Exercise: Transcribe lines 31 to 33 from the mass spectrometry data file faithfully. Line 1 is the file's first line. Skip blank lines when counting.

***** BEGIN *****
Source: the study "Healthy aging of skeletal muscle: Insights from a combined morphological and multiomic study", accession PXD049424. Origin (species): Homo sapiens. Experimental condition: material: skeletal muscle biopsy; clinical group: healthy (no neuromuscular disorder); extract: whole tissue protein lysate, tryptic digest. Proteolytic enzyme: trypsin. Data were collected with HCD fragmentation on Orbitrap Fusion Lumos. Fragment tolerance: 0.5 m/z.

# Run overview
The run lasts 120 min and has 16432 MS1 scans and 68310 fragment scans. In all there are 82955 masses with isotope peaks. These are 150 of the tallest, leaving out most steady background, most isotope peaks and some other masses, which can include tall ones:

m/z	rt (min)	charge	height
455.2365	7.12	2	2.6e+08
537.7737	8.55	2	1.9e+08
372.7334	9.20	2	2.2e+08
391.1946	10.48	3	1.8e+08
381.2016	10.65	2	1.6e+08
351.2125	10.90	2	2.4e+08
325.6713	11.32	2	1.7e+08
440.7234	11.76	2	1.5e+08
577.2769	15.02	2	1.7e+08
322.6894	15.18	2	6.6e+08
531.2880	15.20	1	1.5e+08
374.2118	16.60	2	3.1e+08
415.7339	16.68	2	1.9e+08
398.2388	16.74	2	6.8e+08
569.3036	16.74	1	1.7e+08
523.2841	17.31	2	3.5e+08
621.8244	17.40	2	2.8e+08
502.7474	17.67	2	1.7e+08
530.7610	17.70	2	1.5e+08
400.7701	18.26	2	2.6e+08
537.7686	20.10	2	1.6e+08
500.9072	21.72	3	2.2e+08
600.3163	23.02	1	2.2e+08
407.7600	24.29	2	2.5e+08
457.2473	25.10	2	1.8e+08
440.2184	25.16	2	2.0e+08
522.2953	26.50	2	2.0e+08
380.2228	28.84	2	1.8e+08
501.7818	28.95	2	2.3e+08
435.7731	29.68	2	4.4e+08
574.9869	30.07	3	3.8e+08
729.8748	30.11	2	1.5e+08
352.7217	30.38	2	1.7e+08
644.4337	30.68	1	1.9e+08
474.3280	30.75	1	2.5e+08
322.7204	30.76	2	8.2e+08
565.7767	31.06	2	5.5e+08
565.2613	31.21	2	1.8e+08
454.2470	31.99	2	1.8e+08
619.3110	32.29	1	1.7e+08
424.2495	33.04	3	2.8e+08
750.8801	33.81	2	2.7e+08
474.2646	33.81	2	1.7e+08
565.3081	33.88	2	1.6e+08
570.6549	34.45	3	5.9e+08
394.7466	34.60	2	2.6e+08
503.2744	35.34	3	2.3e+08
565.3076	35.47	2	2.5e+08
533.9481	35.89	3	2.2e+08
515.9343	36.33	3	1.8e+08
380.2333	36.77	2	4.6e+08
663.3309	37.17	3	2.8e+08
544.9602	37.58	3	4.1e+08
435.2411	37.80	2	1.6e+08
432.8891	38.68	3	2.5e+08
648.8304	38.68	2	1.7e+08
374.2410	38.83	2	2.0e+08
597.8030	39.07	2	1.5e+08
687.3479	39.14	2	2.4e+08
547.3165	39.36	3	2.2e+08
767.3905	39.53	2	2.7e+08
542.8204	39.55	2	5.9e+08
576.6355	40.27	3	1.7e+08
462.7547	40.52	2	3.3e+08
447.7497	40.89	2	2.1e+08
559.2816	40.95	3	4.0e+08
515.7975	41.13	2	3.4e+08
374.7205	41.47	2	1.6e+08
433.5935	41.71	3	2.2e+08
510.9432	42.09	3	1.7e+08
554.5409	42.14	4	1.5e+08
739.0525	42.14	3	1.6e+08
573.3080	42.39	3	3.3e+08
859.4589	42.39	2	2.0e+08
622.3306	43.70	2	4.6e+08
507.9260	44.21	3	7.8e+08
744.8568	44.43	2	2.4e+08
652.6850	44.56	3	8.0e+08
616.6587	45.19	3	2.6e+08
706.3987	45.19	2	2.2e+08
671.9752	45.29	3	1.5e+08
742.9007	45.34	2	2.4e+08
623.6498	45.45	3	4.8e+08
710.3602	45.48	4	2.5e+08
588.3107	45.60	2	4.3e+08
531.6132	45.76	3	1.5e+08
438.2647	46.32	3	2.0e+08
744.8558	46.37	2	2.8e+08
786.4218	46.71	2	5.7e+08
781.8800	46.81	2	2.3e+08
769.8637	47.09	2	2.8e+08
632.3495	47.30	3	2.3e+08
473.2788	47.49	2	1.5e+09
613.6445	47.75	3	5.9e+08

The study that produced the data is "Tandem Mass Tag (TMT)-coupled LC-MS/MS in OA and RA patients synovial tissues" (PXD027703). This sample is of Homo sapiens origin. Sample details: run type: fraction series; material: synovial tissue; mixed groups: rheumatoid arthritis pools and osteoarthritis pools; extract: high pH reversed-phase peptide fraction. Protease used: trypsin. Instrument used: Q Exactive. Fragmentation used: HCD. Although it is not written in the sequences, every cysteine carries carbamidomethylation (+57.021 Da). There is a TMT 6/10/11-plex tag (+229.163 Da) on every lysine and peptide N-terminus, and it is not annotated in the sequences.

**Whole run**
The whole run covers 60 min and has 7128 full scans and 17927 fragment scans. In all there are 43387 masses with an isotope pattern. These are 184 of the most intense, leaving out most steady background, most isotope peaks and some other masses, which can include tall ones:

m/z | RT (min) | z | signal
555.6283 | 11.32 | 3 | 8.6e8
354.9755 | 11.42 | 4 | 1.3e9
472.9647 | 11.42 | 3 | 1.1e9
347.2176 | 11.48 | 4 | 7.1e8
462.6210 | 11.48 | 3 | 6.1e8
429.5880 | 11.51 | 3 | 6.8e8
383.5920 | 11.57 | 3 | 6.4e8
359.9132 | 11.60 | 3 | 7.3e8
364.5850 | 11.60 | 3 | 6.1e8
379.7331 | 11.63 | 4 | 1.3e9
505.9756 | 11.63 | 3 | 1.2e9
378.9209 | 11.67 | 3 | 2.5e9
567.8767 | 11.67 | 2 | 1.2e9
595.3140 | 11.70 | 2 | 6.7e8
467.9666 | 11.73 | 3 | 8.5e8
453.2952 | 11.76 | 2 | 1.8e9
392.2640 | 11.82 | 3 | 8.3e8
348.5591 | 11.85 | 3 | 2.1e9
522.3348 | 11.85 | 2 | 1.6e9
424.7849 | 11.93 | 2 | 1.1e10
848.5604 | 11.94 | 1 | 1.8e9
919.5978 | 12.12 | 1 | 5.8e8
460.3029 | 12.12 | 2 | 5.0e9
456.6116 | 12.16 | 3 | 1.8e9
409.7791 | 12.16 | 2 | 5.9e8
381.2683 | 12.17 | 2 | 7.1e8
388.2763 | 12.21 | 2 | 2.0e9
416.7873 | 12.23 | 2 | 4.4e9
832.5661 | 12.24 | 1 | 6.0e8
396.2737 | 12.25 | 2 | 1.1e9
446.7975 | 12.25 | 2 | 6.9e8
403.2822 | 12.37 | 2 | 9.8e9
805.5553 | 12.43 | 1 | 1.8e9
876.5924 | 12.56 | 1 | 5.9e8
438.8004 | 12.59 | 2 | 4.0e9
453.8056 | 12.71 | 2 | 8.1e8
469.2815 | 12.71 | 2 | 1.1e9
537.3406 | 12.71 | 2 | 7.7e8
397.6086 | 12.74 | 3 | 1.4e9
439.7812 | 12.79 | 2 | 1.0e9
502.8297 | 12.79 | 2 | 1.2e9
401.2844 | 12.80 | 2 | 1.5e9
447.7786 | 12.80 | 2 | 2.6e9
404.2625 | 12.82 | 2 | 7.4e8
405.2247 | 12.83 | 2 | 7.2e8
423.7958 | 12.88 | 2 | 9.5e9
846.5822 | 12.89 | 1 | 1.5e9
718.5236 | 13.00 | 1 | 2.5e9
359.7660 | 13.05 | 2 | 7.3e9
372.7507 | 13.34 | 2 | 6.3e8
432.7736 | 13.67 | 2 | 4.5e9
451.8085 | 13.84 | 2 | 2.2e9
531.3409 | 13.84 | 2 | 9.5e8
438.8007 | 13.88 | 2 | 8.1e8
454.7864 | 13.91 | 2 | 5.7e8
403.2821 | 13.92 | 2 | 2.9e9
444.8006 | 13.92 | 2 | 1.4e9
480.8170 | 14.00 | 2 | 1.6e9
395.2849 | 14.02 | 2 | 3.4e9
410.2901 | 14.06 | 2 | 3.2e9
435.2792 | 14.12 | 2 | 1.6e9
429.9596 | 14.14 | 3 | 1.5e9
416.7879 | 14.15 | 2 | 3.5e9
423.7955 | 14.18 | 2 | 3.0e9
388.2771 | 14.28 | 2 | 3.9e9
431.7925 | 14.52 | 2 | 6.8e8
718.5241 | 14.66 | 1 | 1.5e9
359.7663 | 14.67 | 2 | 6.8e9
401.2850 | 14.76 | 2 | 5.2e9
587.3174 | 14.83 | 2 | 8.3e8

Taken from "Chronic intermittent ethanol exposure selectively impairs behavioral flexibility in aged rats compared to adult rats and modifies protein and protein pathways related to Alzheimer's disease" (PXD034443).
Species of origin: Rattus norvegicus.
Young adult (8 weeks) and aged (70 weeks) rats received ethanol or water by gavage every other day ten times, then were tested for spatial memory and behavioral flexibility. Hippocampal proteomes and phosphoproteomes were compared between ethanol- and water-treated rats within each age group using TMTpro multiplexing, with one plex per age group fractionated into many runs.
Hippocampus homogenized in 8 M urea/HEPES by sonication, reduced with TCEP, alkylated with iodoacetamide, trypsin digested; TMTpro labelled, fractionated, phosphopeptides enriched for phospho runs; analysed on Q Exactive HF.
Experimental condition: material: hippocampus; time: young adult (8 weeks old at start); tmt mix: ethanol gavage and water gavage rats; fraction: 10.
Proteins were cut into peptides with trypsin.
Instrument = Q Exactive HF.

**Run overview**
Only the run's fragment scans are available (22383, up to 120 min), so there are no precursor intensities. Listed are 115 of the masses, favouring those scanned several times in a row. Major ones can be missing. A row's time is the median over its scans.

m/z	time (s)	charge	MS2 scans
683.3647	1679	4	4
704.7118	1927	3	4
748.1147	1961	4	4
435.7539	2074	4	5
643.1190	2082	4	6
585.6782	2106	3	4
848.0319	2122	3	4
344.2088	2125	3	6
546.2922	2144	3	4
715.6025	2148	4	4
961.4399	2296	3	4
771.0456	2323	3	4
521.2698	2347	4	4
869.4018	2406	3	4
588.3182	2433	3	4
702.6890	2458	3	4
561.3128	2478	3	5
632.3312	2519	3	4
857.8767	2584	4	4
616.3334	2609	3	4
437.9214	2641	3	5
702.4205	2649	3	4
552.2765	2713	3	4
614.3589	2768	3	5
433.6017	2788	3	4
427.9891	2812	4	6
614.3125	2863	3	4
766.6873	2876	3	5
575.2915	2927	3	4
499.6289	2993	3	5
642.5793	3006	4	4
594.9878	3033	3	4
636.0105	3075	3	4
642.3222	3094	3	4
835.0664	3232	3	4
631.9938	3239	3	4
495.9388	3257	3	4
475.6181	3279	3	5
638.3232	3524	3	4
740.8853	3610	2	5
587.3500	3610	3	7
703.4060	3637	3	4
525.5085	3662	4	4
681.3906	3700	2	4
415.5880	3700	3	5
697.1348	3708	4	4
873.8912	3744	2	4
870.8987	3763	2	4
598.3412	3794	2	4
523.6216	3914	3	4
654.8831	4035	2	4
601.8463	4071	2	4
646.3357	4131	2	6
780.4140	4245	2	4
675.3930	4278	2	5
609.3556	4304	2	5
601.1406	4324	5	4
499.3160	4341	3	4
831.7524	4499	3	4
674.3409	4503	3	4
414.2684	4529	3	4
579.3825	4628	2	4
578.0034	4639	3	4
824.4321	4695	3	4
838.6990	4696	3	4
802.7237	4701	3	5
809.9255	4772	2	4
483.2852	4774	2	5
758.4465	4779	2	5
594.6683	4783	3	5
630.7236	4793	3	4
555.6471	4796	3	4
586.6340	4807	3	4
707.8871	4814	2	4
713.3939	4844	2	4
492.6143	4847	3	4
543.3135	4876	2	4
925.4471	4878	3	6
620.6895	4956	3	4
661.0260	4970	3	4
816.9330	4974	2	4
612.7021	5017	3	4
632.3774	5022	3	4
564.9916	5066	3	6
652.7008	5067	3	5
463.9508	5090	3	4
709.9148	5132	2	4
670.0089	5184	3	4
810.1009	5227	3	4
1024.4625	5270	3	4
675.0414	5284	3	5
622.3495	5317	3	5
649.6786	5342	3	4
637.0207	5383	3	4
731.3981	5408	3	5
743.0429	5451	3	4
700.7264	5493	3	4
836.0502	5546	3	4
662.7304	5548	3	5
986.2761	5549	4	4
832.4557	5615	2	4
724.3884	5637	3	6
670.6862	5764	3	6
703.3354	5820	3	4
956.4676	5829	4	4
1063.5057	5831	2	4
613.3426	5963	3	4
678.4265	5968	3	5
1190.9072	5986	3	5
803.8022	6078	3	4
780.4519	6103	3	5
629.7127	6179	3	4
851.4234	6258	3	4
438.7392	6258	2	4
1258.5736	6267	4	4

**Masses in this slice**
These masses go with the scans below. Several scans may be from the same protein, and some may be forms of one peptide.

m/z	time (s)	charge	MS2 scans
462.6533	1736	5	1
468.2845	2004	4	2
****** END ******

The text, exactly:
522.2953	26.50	2	2.0e+08
380.2228	28.84	2	1.8e+08
501.7818	28.95	2	2.3e+08